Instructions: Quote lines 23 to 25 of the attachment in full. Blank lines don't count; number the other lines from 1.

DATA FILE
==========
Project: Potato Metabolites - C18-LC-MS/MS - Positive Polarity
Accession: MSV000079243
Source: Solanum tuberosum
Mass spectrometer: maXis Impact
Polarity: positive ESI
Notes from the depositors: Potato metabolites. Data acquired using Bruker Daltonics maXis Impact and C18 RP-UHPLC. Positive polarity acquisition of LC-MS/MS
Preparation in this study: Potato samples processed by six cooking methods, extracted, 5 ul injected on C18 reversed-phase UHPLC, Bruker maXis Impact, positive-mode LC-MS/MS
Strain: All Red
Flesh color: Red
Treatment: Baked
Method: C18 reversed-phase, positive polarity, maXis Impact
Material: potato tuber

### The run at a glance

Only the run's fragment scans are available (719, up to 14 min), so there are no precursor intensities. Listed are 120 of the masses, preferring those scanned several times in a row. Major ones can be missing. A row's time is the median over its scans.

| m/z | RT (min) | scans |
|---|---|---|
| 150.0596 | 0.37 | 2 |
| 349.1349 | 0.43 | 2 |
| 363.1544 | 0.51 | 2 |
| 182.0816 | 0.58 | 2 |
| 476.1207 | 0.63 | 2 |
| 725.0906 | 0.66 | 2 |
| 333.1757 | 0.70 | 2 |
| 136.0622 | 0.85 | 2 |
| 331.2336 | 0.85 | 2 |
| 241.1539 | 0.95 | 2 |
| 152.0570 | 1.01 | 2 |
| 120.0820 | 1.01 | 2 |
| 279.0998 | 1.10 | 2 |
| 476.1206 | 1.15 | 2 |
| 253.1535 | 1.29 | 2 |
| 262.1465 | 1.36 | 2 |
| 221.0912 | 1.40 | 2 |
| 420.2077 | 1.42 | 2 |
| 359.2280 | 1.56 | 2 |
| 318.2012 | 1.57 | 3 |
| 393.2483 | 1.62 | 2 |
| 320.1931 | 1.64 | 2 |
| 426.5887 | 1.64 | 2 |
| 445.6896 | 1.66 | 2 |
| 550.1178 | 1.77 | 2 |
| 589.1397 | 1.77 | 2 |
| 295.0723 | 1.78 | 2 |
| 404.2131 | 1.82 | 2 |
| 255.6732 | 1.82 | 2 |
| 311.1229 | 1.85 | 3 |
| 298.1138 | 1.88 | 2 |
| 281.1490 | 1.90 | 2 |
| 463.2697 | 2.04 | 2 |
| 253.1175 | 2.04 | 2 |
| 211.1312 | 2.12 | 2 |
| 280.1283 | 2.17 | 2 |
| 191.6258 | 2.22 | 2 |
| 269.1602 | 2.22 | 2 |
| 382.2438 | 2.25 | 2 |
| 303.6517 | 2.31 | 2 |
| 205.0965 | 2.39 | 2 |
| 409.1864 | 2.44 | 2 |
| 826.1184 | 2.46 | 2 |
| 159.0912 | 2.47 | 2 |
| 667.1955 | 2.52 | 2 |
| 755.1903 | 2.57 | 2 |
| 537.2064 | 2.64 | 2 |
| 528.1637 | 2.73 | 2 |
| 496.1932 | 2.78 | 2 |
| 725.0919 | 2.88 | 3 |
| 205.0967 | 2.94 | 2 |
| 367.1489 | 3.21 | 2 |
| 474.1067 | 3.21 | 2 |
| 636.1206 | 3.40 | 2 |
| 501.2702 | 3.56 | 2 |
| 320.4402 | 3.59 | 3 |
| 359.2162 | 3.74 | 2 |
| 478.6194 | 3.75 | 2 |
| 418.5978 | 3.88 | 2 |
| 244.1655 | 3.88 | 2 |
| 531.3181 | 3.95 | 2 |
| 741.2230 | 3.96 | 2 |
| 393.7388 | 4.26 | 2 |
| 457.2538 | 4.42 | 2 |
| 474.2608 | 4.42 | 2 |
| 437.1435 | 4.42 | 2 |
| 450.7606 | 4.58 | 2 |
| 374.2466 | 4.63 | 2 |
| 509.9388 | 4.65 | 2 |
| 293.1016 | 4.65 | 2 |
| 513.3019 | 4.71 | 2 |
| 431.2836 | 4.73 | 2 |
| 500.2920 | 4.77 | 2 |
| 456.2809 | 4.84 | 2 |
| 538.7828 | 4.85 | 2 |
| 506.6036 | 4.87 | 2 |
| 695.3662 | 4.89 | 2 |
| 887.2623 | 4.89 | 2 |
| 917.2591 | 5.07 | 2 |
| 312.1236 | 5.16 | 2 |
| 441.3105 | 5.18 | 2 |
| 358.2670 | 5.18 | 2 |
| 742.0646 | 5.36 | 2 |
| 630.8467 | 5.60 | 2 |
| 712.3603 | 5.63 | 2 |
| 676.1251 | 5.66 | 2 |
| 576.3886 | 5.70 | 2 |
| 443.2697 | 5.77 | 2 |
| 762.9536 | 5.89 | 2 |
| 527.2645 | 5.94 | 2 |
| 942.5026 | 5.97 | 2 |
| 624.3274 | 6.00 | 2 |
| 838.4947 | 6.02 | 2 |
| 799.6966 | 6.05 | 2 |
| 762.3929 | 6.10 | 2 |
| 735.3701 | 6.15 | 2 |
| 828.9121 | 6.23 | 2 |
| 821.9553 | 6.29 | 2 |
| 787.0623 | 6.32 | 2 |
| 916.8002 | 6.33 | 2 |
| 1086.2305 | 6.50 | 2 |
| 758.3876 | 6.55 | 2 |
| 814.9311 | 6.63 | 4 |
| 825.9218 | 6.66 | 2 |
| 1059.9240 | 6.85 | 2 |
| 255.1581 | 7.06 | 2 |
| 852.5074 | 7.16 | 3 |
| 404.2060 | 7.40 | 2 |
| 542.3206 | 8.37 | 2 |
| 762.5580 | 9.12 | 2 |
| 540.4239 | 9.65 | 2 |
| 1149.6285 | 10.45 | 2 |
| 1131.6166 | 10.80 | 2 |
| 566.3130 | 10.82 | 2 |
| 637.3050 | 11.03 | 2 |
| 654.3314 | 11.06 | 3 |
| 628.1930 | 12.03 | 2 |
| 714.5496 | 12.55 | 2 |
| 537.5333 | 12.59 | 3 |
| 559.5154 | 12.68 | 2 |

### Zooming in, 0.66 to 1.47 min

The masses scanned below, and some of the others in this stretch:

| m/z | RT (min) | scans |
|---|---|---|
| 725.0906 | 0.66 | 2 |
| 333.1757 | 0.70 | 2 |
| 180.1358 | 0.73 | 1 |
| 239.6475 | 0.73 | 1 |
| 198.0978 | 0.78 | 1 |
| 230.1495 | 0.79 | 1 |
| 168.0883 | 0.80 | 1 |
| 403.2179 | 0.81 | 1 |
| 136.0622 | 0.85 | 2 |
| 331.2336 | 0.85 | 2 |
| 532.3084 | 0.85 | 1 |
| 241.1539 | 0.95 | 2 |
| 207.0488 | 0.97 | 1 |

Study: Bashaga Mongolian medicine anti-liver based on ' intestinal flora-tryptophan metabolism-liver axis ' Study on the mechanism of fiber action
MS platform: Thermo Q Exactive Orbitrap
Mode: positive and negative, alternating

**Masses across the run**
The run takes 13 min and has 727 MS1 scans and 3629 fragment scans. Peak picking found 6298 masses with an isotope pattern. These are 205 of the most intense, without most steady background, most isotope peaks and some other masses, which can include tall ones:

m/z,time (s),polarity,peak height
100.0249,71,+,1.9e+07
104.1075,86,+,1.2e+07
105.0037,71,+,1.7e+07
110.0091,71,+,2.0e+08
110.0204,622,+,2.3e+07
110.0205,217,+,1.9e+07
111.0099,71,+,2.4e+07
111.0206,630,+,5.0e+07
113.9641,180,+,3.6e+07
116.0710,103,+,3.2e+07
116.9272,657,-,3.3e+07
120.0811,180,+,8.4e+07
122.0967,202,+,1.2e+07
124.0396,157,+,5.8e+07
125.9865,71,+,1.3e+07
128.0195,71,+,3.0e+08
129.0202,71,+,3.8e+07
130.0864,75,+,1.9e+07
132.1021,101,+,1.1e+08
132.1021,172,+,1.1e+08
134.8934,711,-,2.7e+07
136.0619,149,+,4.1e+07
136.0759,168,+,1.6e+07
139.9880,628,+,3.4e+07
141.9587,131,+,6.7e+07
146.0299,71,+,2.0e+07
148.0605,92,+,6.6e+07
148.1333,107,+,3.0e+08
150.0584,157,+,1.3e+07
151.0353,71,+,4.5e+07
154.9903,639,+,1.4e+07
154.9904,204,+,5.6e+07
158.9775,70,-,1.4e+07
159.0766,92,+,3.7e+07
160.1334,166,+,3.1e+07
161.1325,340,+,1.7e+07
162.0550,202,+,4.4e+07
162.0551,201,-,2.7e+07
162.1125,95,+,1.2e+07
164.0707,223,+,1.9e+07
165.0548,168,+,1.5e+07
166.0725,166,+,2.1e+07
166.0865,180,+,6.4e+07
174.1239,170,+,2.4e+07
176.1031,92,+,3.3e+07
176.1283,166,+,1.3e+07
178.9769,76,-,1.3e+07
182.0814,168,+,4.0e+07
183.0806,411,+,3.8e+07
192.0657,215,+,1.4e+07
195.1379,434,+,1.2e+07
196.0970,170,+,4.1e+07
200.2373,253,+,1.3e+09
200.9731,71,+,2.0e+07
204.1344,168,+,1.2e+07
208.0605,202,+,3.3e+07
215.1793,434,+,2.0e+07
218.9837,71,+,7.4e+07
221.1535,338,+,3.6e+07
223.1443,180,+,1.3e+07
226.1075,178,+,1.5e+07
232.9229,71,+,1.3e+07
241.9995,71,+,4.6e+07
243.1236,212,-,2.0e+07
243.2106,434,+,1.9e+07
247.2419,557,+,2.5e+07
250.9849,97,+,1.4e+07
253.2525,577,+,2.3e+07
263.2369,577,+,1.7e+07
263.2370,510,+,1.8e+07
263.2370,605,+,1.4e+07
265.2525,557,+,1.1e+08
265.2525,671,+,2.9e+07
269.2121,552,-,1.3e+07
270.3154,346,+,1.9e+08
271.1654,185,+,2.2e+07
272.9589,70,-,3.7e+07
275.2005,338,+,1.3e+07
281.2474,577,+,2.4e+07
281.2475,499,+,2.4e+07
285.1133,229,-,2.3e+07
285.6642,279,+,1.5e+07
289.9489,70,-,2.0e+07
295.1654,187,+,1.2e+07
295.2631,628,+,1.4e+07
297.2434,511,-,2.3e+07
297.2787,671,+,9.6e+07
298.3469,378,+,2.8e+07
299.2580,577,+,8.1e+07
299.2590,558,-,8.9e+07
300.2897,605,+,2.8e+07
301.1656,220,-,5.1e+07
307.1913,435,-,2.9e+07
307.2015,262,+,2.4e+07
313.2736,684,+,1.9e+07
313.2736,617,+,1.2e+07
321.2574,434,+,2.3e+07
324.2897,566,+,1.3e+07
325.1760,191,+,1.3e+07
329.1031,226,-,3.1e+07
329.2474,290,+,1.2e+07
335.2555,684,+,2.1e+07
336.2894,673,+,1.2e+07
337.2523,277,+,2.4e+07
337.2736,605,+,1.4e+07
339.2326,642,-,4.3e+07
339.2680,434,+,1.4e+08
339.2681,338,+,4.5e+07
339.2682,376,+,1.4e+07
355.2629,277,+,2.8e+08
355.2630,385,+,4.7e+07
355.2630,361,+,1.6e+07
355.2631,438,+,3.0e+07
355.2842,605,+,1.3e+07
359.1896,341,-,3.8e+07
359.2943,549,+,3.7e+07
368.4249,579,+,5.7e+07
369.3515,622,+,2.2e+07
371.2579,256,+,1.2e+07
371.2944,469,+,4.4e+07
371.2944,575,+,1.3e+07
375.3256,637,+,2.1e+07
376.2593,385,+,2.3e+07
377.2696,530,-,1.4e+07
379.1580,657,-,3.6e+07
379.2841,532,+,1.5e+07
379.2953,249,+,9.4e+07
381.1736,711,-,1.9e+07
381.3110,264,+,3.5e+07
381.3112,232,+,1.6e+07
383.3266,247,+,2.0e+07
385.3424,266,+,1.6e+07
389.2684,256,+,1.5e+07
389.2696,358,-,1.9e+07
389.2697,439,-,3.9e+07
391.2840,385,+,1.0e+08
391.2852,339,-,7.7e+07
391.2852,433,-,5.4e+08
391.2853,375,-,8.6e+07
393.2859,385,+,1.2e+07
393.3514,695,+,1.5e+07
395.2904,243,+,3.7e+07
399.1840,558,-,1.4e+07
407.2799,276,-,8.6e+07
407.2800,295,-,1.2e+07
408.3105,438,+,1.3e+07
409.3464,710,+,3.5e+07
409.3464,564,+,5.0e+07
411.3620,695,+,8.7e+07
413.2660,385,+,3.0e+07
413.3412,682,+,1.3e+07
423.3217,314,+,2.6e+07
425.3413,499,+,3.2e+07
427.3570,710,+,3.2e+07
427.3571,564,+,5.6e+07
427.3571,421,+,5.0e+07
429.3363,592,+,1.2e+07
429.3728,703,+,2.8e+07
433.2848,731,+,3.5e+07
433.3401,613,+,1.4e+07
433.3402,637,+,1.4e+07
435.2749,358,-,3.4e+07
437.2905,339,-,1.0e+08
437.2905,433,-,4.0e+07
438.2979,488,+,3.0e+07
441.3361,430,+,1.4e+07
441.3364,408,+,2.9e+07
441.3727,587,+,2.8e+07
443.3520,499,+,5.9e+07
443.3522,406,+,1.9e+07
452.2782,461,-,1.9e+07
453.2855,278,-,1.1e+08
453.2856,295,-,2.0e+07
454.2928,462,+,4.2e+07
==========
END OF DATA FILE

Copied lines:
| 333.1757 | 0.70 | 2 |
| 136.0622 | 0.85 | 2 |
| 331.2336 | 0.85 | 2 |